The Lexington Philharmonic Orchestra’s 2016-17 season will have a decidedly local feel from the get-go.
It will open with Richmond’s Tessa Lark, whose early résumé includes the Central Kentucky Youth Orchestras and Foster Music Camp in Richmond, and has gone on to receive many accolades, including a 2016 Avery Fisher career grant.
She will be on hand Sept. 16 to play Samuel Barber’s iconic Violin Concerto on a concert that will include Peter Iilyich Tchaikovsky’s Symphony No. 5.
“I’ve been after her a couple of seasons to get her here,” Philharmonic music director Scott Terrell says. “Part of the other thing about next year, I think, is some of our local talent going nationally, she being a product of this region, of Appalachian playing, but going on to a major career.”
The season will end with piano soloist and composer Conrad Tao, who will be the University of Kentucky artist-in-residence next year and who made his Lexington debut as a teenager in 2008, performing on the concert after Terrell’s audition concert in the race to succeed George Zack as Philharmonic director.
At the time, the auditioning conductor, Jeffrey Pollock, told the audience they would be able to say they saw Conrad Tao before he became, as he said with a deepened voice, “Conrad Tao.” Indeed, his career has taken flight as a soloist and composer.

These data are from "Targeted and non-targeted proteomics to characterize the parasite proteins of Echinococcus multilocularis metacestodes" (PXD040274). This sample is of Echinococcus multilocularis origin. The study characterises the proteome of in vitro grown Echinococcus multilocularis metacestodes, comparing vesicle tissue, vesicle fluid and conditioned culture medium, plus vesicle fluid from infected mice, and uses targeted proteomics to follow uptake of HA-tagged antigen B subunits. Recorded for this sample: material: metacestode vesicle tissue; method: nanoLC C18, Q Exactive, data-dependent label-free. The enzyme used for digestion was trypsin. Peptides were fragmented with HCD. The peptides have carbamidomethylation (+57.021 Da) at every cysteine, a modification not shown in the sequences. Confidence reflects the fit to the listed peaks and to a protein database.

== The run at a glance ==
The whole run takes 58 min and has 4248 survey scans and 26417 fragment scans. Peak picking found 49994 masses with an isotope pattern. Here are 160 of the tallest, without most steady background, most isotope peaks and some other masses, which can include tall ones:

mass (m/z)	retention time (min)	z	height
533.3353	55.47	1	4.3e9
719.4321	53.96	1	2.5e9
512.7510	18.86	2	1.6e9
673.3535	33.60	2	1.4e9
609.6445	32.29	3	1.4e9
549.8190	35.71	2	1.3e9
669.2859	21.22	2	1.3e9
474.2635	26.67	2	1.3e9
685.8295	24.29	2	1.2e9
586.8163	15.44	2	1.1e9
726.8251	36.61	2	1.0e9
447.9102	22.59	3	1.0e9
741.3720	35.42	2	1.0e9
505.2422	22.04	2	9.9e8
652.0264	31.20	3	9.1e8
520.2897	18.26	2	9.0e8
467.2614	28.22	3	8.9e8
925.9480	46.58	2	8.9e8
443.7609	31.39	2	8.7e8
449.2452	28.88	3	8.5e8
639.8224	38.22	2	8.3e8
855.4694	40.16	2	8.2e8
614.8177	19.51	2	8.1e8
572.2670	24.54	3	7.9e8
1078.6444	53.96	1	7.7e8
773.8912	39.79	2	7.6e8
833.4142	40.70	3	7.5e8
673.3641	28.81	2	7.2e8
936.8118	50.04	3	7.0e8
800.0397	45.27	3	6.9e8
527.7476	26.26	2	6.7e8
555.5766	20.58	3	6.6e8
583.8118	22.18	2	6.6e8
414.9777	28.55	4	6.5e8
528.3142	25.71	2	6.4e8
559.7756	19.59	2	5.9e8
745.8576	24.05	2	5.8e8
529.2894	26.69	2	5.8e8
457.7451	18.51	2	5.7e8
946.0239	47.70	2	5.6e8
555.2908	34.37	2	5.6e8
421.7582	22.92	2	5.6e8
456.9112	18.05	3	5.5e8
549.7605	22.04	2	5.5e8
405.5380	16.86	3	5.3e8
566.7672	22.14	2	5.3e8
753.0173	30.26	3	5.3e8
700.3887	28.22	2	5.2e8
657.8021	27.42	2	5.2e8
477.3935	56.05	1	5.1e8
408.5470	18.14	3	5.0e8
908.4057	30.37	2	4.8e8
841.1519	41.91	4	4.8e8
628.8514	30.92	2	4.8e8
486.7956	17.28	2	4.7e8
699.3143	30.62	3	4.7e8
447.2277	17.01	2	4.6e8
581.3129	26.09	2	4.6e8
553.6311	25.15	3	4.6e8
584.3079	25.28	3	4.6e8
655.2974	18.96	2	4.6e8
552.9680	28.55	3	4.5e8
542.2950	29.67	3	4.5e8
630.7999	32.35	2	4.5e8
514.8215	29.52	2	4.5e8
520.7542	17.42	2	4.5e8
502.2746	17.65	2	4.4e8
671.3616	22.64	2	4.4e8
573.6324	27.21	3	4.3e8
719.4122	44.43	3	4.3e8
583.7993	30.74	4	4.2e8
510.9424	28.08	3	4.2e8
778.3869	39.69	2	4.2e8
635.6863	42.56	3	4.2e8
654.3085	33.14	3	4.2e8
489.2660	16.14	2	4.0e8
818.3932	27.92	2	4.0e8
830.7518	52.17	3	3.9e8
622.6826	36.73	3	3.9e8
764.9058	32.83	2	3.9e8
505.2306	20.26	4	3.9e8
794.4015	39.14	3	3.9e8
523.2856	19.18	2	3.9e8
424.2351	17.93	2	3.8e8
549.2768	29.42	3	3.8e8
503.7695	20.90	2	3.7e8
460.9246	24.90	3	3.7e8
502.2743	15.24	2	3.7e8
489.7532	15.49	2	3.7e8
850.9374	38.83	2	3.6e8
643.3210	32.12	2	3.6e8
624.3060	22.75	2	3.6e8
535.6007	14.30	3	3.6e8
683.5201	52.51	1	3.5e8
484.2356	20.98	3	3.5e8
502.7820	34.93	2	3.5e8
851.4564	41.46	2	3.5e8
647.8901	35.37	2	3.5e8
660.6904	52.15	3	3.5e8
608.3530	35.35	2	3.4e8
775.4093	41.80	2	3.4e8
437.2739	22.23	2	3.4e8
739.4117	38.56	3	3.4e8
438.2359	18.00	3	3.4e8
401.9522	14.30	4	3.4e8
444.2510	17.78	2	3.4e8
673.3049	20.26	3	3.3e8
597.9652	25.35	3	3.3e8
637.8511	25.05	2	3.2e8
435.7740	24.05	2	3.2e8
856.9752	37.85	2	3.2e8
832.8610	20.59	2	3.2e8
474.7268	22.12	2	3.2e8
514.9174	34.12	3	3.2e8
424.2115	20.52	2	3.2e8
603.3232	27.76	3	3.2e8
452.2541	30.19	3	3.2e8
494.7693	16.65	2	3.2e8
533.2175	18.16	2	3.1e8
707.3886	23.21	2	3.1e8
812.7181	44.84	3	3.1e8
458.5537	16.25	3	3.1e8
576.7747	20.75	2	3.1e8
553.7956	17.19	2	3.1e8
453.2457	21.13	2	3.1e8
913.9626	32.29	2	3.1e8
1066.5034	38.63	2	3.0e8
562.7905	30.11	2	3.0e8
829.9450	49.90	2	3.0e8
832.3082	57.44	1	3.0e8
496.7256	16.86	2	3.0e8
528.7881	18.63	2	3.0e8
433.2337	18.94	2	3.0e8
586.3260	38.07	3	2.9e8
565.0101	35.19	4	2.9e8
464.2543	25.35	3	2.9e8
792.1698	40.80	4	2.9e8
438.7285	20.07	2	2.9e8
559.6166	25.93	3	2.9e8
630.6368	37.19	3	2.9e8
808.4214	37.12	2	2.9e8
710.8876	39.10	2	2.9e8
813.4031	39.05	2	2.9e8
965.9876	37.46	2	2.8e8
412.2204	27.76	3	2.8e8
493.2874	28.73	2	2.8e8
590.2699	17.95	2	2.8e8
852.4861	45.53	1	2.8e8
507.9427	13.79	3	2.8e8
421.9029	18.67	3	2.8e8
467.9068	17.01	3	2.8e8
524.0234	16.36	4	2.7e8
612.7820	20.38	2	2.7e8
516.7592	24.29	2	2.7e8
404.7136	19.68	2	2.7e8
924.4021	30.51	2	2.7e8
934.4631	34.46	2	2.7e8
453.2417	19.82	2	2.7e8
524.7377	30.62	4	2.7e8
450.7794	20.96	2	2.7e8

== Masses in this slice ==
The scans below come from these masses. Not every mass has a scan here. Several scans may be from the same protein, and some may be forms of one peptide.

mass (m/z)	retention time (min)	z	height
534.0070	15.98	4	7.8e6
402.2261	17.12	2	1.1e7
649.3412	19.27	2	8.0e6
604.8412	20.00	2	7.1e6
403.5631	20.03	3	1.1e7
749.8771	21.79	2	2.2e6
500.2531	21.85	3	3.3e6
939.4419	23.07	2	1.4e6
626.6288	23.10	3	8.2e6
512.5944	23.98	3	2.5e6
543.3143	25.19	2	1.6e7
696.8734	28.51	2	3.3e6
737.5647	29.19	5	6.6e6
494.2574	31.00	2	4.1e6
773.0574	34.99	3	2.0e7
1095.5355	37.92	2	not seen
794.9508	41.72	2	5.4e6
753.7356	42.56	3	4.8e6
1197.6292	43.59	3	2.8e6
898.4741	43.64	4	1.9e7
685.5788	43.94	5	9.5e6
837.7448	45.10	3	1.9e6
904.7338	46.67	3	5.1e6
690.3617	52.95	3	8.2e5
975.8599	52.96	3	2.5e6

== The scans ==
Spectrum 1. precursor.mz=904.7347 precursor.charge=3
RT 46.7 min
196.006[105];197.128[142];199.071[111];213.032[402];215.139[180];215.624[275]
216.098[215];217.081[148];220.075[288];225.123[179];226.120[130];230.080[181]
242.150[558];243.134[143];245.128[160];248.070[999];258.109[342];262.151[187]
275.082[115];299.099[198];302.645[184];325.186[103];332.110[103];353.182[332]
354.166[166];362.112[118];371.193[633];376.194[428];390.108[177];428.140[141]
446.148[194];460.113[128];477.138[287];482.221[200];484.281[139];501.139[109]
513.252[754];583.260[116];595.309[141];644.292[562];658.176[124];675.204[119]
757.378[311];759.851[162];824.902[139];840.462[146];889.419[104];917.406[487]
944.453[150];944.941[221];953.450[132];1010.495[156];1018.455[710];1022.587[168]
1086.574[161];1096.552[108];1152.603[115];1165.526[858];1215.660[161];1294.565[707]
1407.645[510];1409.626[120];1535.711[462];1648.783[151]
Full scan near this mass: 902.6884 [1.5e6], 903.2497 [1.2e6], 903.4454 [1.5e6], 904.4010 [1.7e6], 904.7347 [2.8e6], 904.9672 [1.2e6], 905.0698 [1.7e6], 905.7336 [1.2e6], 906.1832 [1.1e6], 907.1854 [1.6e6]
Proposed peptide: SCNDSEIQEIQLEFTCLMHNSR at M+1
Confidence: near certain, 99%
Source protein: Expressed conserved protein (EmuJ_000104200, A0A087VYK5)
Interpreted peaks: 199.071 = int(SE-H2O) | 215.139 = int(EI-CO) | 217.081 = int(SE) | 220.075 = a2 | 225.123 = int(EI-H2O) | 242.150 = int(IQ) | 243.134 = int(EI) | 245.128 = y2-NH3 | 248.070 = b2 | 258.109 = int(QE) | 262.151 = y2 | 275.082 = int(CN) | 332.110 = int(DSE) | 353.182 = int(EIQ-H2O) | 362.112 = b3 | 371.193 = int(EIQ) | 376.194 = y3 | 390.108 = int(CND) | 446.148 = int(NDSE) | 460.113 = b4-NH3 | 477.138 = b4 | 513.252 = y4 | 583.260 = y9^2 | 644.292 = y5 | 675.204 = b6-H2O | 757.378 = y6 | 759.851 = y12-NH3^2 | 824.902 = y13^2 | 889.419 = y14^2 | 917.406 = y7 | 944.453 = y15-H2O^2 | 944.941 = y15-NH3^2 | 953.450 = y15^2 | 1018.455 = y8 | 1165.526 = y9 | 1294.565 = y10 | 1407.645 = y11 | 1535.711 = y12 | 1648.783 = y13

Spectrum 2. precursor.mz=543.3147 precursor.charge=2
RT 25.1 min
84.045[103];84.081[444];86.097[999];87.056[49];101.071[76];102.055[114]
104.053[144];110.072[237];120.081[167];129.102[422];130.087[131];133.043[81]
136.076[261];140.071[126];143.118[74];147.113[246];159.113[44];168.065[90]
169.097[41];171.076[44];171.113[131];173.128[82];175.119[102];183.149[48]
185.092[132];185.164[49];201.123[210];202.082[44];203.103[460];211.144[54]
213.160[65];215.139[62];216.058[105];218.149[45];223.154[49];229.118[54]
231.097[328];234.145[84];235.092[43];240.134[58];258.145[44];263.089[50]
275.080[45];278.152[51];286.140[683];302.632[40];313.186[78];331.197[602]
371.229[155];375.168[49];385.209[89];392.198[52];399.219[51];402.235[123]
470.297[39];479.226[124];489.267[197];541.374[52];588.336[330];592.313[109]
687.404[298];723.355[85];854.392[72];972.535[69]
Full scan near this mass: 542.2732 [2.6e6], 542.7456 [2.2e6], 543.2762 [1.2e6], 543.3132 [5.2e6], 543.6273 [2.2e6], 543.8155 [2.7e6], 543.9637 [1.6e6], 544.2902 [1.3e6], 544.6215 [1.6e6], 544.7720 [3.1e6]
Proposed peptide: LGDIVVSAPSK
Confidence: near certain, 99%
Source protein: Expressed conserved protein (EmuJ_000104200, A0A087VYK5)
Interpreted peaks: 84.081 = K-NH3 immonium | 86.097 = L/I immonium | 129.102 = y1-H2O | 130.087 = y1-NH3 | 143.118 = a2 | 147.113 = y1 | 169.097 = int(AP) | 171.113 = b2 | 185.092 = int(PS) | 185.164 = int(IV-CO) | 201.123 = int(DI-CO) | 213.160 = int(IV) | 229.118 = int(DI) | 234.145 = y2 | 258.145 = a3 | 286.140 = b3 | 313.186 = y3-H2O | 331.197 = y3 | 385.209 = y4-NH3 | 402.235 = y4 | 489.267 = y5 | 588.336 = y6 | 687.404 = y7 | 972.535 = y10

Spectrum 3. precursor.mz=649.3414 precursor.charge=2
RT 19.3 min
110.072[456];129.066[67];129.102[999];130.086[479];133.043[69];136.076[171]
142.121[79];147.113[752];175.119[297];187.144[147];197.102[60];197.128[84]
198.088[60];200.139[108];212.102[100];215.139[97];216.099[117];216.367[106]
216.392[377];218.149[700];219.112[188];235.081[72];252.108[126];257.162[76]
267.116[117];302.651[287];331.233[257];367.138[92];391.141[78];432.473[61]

A familiar name will take on a new role at the Philharmonic as Ryan Shirar becomes the orchestra’s arranger-in-residence. Terrell says Shirar’s touch will be particularly evident in educational concerts and similar events where the orchestra needs custom arrangements. Shirar is a University of Kentucky graduate who went on to found Paragon Music Theatre, which ran until he departed to study at the University of Cincinnati College-Conservatory of Music. He is now based in New York and has a long list of clients.
The season will feature plenty of new work, including a staged presentation of the Stephen Paulus oratorio To Be Certain of the Dawn, Astor Piazzolla’s Concerto for Bandoneon with bandoneon soloist Hector Del Curto, and a multimedia program featuring Christopher Theofanidis’ The Legend of the Norther Lights.
Lexington Philharmonic 2016-2017 season
Christopher Rouse, Rapture
Samuel Barber, Violin Concerto. Tessa Lark, violin
Tchaikovsky, Symphony No. 5
Jean Sibelius, Symphony No. 1
Christopher Theofanidis, The Legend of the Northern Lights. Multimedia work featuring film and narration by Peter Van de Graaff
Dmitri Shostakovich, Chamber Symphony, op. 110a
Stephen Paulus, To Be Certain of the Dawn. Featuring the combined choirs of Berea College, Asbury University, Centre College, Danville Children’s Choir, and Kentucky Opera Studio Artists. John de los Santos, stage director
Enrique Granados, Tres danzas españolas
Astor Piazzolla, Concerto for Bandoneon. Héctor Del Curto, bandoneon
Georges Bizet (arr. Serebrier), Carmen Symphony
Maxwell Davies, An Orkney Wedding at Sunrise
Ludwig Van Beethoven, Symphony No. 1
Johannes Brahms, Concerto for Violin and Cello. Soloists Marc Rovetti, violin, and Yumi Kendall, cello
Conrad Tao, Pangu
George Gershwin, Piano Concerto in F. Conrad Tao, piano
Bela Bartok, Concerto for Orchestra
All concerts at 7:30 p.m. at the Singletary Center for the Arts concert hall
A Cathedral Christmas
8 p.m. Dec. 10.
Cathedral of Christ the King
King’s College-style Christmas program with Lexington Chamber Chorale and ECCO; Sarah Shaffer, soprano; Jarett Ott, baritone; Jon Johnson, organ.
Casino Royale: The Music of James Bond
7:30 p.m. Dec. 31
Lexington Opera House
Program of James Bond music and themes with Hilary Kole, vocalist